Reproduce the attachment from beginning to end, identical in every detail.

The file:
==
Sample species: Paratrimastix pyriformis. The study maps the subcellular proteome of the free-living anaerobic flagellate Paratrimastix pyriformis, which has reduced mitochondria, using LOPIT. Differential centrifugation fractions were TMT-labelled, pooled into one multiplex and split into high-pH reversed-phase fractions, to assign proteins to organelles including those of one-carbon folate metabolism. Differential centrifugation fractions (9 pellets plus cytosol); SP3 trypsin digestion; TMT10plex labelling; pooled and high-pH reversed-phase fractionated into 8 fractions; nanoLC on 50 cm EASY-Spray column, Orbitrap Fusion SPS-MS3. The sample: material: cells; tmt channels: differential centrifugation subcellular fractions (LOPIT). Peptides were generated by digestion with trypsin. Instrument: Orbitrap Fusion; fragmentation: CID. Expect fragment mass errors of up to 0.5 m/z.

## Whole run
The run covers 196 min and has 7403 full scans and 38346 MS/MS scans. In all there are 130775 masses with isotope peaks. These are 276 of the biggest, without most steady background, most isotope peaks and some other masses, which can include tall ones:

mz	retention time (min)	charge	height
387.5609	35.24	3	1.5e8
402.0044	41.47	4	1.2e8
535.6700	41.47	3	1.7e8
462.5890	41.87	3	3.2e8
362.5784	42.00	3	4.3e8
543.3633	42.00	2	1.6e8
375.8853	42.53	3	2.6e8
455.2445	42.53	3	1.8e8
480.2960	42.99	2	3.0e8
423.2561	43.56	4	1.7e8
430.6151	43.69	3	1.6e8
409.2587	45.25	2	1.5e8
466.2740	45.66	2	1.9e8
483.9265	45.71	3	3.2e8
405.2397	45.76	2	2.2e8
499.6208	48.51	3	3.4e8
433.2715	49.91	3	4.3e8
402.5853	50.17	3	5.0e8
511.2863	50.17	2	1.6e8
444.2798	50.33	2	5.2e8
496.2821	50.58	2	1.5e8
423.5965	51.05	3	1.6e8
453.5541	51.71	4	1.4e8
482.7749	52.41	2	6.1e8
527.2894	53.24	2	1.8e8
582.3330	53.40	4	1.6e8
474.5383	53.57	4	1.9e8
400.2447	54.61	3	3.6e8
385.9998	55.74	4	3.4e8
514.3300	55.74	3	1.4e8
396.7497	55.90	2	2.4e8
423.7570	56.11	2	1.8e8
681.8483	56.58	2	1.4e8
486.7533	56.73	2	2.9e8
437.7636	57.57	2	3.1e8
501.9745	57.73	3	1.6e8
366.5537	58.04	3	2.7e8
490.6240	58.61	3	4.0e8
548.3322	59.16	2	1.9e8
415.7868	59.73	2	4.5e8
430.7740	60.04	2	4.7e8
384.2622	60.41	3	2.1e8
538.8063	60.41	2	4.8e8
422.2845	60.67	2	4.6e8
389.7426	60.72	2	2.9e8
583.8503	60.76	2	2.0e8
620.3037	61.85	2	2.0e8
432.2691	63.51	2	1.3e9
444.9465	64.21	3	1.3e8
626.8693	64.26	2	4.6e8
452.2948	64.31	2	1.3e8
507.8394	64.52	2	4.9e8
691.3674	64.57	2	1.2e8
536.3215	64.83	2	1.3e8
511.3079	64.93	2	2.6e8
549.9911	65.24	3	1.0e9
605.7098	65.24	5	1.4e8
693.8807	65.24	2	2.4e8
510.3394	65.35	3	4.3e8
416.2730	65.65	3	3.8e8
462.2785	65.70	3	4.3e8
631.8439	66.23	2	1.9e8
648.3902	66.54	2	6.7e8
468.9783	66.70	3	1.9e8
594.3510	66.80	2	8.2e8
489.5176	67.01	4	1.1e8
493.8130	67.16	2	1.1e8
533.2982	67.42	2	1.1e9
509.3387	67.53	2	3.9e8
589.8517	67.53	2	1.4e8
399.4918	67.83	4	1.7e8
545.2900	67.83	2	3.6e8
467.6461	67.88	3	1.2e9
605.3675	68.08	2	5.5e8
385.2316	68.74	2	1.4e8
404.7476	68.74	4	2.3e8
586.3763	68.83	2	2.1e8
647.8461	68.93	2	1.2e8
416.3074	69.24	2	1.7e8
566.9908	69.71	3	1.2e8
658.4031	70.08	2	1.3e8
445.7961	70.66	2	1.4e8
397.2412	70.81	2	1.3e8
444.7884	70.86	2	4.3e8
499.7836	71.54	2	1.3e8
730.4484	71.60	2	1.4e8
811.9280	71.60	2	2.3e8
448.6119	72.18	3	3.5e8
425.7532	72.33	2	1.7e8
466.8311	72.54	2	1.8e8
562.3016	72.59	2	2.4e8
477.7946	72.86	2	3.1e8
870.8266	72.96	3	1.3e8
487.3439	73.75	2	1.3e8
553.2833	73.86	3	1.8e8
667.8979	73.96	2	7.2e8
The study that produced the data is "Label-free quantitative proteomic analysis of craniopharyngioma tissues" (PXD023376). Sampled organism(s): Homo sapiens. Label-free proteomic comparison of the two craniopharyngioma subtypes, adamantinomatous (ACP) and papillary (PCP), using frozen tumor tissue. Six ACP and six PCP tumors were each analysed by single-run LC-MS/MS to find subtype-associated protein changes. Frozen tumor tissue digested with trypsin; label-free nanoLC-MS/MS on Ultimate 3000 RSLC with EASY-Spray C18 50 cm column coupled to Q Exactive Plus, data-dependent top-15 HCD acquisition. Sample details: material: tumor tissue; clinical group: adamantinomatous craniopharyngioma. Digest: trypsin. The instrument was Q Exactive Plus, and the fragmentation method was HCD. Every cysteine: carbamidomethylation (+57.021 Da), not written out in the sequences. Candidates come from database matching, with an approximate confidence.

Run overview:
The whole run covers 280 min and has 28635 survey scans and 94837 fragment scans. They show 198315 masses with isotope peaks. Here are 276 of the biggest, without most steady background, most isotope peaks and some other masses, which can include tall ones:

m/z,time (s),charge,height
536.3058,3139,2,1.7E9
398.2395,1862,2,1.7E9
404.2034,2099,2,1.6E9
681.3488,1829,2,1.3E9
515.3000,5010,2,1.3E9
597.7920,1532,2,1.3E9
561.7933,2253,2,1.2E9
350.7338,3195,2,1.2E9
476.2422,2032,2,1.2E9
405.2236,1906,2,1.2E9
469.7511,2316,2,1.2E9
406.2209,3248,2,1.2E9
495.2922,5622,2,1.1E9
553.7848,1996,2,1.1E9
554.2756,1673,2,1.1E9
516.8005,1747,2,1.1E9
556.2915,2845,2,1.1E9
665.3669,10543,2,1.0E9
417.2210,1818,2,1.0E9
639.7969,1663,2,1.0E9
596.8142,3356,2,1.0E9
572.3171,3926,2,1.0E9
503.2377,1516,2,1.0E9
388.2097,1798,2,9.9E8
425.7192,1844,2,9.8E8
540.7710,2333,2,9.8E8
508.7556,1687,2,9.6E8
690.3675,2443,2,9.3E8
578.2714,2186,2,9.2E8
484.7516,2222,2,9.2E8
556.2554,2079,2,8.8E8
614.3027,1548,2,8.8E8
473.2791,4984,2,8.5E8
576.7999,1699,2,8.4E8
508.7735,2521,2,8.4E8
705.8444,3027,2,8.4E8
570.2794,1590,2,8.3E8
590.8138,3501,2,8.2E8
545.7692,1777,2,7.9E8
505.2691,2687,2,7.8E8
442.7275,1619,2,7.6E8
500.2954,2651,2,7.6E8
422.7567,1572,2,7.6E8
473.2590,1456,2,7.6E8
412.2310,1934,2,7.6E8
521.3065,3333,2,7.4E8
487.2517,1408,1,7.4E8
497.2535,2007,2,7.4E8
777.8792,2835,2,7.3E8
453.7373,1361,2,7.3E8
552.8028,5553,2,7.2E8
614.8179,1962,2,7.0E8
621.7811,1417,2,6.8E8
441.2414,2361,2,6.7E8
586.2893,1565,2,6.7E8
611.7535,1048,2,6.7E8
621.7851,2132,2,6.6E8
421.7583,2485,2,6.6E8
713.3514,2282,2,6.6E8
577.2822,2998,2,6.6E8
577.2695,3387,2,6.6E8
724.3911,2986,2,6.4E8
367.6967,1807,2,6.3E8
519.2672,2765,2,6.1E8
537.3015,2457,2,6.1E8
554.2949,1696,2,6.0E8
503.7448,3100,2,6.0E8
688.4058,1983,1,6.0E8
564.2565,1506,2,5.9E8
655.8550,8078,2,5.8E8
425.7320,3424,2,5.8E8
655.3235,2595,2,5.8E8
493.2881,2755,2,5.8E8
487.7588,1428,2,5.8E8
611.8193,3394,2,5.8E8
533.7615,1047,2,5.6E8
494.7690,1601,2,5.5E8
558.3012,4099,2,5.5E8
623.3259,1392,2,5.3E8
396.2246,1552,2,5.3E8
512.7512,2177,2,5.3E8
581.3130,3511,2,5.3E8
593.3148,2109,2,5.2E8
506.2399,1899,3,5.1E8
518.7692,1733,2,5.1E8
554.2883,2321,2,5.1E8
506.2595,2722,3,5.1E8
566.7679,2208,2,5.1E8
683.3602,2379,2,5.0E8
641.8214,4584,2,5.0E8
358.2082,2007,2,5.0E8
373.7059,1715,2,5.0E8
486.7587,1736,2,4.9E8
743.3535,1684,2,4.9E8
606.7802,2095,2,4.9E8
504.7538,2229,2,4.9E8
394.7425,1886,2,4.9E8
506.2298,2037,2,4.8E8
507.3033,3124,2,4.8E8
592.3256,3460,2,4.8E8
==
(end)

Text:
Sample species: Paratrimastix pyriformis. The study maps the subcellular proteome of the free-living anaerobic flagellate Paratrimastix pyriformis, which has reduced mitochondria, using LOPIT. Differential centrifugation fractions were TMT-labelled, pooled into one multiplex and split into high-pH reversed-phase fractions, to assign proteins to organelles including those of one-carbon folate metabolism. Differential centrifugation fractions (9 pellets plus cytosol); SP3 trypsin digestion; TMT10plex labelling; pooled and high-pH reversed-phase fractionated into 8 fractions; nanoLC on 50 cm EASY-Spray column, Orbitrap Fusion SPS-MS3. The sample: material: cells; tmt channels: differential centrifugation subcellular fractions (LOPIT). Peptides were generated by digestion with trypsin. Instrument: Orbitrap Fusion; fragmentation: CID. Expect fragment mass errors of up to 0.5 m/z.

## Whole run
The run covers 196 min and has 7403 full scans and 38346 MS/MS scans. In all there are 130775 masses with isotope peaks. These are 276 of the biggest, without most steady background, most isotope peaks and some other masses, which can include tall ones:

mz	retention time (min)	charge	height
387.5609	35.24	3	1.5e8
402.0044	41.47	4	1.2e8
535.6700	41.47	3	1.7e8
462.5890	41.87	3	3.2e8
362.5784	42.00	3	4.3e8
543.3633	42.00	2	1.6e8
375.8853	42.53	3	2.6e8
455.2445	42.53	3	1.8e8
480.2960	42.99	2	3.0e8
423.2561	43.56	4	1.7e8
430.6151	43.69	3	1.6e8
409.2587	45.25	2	1.5e8
466.2740	45.66	2	1.9e8
483.9265	45.71	3	3.2e8
405.2397	45.76	2	2.2e8
499.6208	48.51	3	3.4e8
433.2715	49.91	3	4.3e8
402.5853	50.17	3	5.0e8
511.2863	50.17	2	1.6e8
444.2798	50.33	2	5.2e8
496.2821	50.58	2	1.5e8
423.5965	51.05	3	1.6e8
453.5541	51.71	4	1.4e8
482.7749	52.41	2	6.1e8
527.2894	53.24	2	1.8e8
582.3330	53.40	4	1.6e8
474.5383	53.57	4	1.9e8
400.2447	54.61	3	3.6e8
385.9998	55.74	4	3.4e8
514.3300	55.74	3	1.4e8
396.7497	55.90	2	2.4e8
423.7570	56.11	2	1.8e8
681.8483	56.58	2	1.4e8
486.7533	56.73	2	2.9e8
437.7636	57.57	2	3.1e8
501.9745	57.73	3	1.6e8
366.5537	58.04	3	2.7e8
490.6240	58.61	3	4.0e8
548.3322	59.16	2	1.9e8
415.7868	59.73	2	4.5e8
430.7740	60.04	2	4.7e8
384.2622	60.41	3	2.1e8
538.8063	60.41	2	4.8e8
422.2845	60.67	2	4.6e8
389.7426	60.72	2	2.9e8
583.8503	60.76	2	2.0e8
620.3037	61.85	2	2.0e8
432.2691	63.51	2	1.3e9
444.9465	64.21	3	1.3e8
626.8693	64.26	2	4.6e8
452.2948	64.31	2	1.3e8
507.8394	64.52	2	4.9e8
691.3674	64.57	2	1.2e8
536.3215	64.83	2	1.3e8
511.3079	64.93	2	2.6e8
549.9911	65.24	3	1.0e9
605.7098	65.24	5	1.4e8
693.8807	65.24	2	2.4e8
510.3394	65.35	3	4.3e8
416.2730	65.65	3	3.8e8
462.2785	65.70	3	4.3e8
631.8439	66.23	2	1.9e8
648.3902	66.54	2	6.7e8
468.9783	66.70	3	1.9e8
594.3510	66.80	2	8.2e8
489.5176	67.01	4	1.1e8
493.8130	67.16	2	1.1e8
533.2982	67.42	2	1.1e9
509.3387	67.53	2	3.9e8
589.8517	67.53	2	1.4e8
399.4918	67.83	4	1.7e8
545.2900	67.83	2	3.6e8
467.6461	67.88	3	1.2e9
605.3675	68.08	2	5.5e8
385.2316	68.74	2	1.4e8
404.7476	68.74	4	2.3e8
586.3763	68.83	2	2.1e8
647.8461	68.93	2	1.2e8
416.3074	69.24	2	1.7e8
566.9908	69.71	3	1.2e8
658.4031	70.08	2	1.3e8
445.7961	70.66	2	1.4e8
397.2412	70.81	2	1.3e8
444.7884	70.86	2	4.3e8
499.7836	71.54	2	1.3e8
730.4484	71.60	2	1.4e8
811.9280	71.60	2	2.3e8
448.6119	72.18	3	3.5e8
425.7532	72.33	2	1.7e8
466.8311	72.54	2	1.8e8
562.3016	72.59	2	2.4e8
477.7946	72.86	2	3.1e8
870.8266	72.96	3	1.3e8
487.3439	73.75	2	1.3e8
553.2833	73.86	3	1.8e8
667.8979	73.96	2	7.2e8
The study that produced the data is "Label-free quantitative proteomic analysis of craniopharyngioma tissues" (PXD023376). Sampled organism(s): Homo sapiens. Label-free proteomic comparison of the two craniopharyngioma subtypes, adamantinomatous (ACP) and papillary (PCP), using frozen tumor tissue. Six ACP and six PCP tumors were each analysed by single-run LC-MS/MS to find subtype-associated protein changes. Frozen tumor tissue digested with trypsin; label-free nanoLC-MS/MS on Ultimate 3000 RSLC with EASY-Spray C18 50 cm column coupled to Q Exactive Plus, data-dependent top-15 HCD acquisition. Sample details: material: tumor tissue; clinical group: adamantinomatous craniopharyngioma. Digest: trypsin. The instrument was Q Exactive Plus, and the fragmentation method was HCD. Every cysteine: carbamidomethylation (+57.021 Da), not written out in the sequences. Candidates come from database matching, with an approximate confidence.

Run overview:
The whole run covers 280 min and has 28635 survey scans and 94837 fragment scans. They show 198315 masses with isotope peaks. Here are 276 of the biggest, without most steady background, most isotope peaks and some other masses, which can include tall ones:

m/z,time (s),charge,height
536.3058,3139,2,1.7E9
398.2395,1862,2,1.7E9
404.2034,2099,2,1.6E9
681.3488,1829,2,1.3E9
515.3000,5010,2,1.3E9
597.7920,1532,2,1.3E9
561.7933,2253,2,1.2E9
350.7338,3195,2,1.2E9
476.2422,2032,2,1.2E9
405.2236,1906,2,1.2E9
469.7511,2316,2,1.2E9
406.2209,3248,2,1.2E9
495.2922,5622,2,1.1E9
553.7848,1996,2,1.1E9
554.2756,1673,2,1.1E9
516.8005,1747,2,1.1E9
556.2915,2845,2,1.1E9
665.3669,10543,2,1.0E9
417.2210,1818,2,1.0E9
639.7969,1663,2,1.0E9
596.8142,3356,2,1.0E9
572.3171,3926,2,1.0E9
503.2377,1516,2,1.0E9
388.2097,1798,2,9.9E8
425.7192,1844,2,9.8E8
540.7710,2333,2,9.8E8
508.7556,1687,2,9.6E8
690.3675,2443,2,9.3E8
578.2714,2186,2,9.2E8
484.7516,2222,2,9.2E8
556.2554,2079,2,8.8E8
614.3027,1548,2,8.8E8
473.2791,4984,2,8.5E8
576.7999,1699,2,8.4E8
508.7735,2521,2,8.4E8
705.8444,3027,2,8.4E8
570.2794,1590,2,8.3E8
590.8138,3501,2,8.2E8
545.7692,1777,2,7.9E8
505.2691,2687,2,7.8E8
442.7275,1619,2,7.6E8
500.2954,2651,2,7.6E8
422.7567,1572,2,7.6E8
473.2590,1456,2,7.6E8
412.2310,1934,2,7.6E8
521.3065,3333,2,7.4E8
487.2517,1408,1,7.4E8
497.2535,2007,2,7.4E8
777.8792,2835,2,7.3E8
453.7373,1361,2,7.3E8
552.8028,5553,2,7.2E8
614.8179,1962,2,7.0E8
621.7811,1417,2,6.8E8
441.2414,2361,2,6.7E8
586.2893,1565,2,6.7E8
611.7535,1048,2,6.7E8
621.7851,2132,2,6.6E8
421.7583,2485,2,6.6E8
713.3514,2282,2,6.6E8
577.2822,2998,2,6.6E8
577.2695,3387,2,6.6E8
724.3911,2986,2,6.4E8
367.6967,1807,2,6.3E8
519.2672,2765,2,6.1E8
537.3015,2457,2,6.1E8
554.2949,1696,2,6.0E8
503.7448,3100,2,6.0E8
688.4058,1983,1,6.0E8
564.2565,1506,2,5.9E8
655.8550,8078,2,5.8E8
425.7320,3424,2,5.8E8
655.3235,2595,2,5.8E8
493.2881,2755,2,5.8E8
487.7588,1428,2,5.8E8
611.8193,3394,2,5.8E8
533.7615,1047,2,5.6E8
494.7690,1601,2,5.5E8
558.3012,4099,2,5.5E8
623.3259,1392,2,5.3E8
396.2246,1552,2,5.3E8
512.7512,2177,2,5.3E8
581.3130,3511,2,5.3E8
593.3148,2109,2,5.2E8
506.2399,1899,3,5.1E8
518.7692,1733,2,5.1E8
554.2883,2321,2,5.1E8
506.2595,2722,3,5.1E8
566.7679,2208,2,5.1E8
683.3602,2379,2,5.0E8
641.8214,4584,2,5.0E8
358.2082,2007,2,5.0E8
373.7059,1715,2,5.0E8
486.7587,1736,2,4.9E8
743.3535,1684,2,4.9E8
606.7802,2095,2,4.9E8
504.7538,2229,2,4.9E8
394.7425,1886,2,4.9E8
506.2298,2037,2,4.8E8
507.3033,3124,2,4.8E8
592.3256,3460,2,4.8E8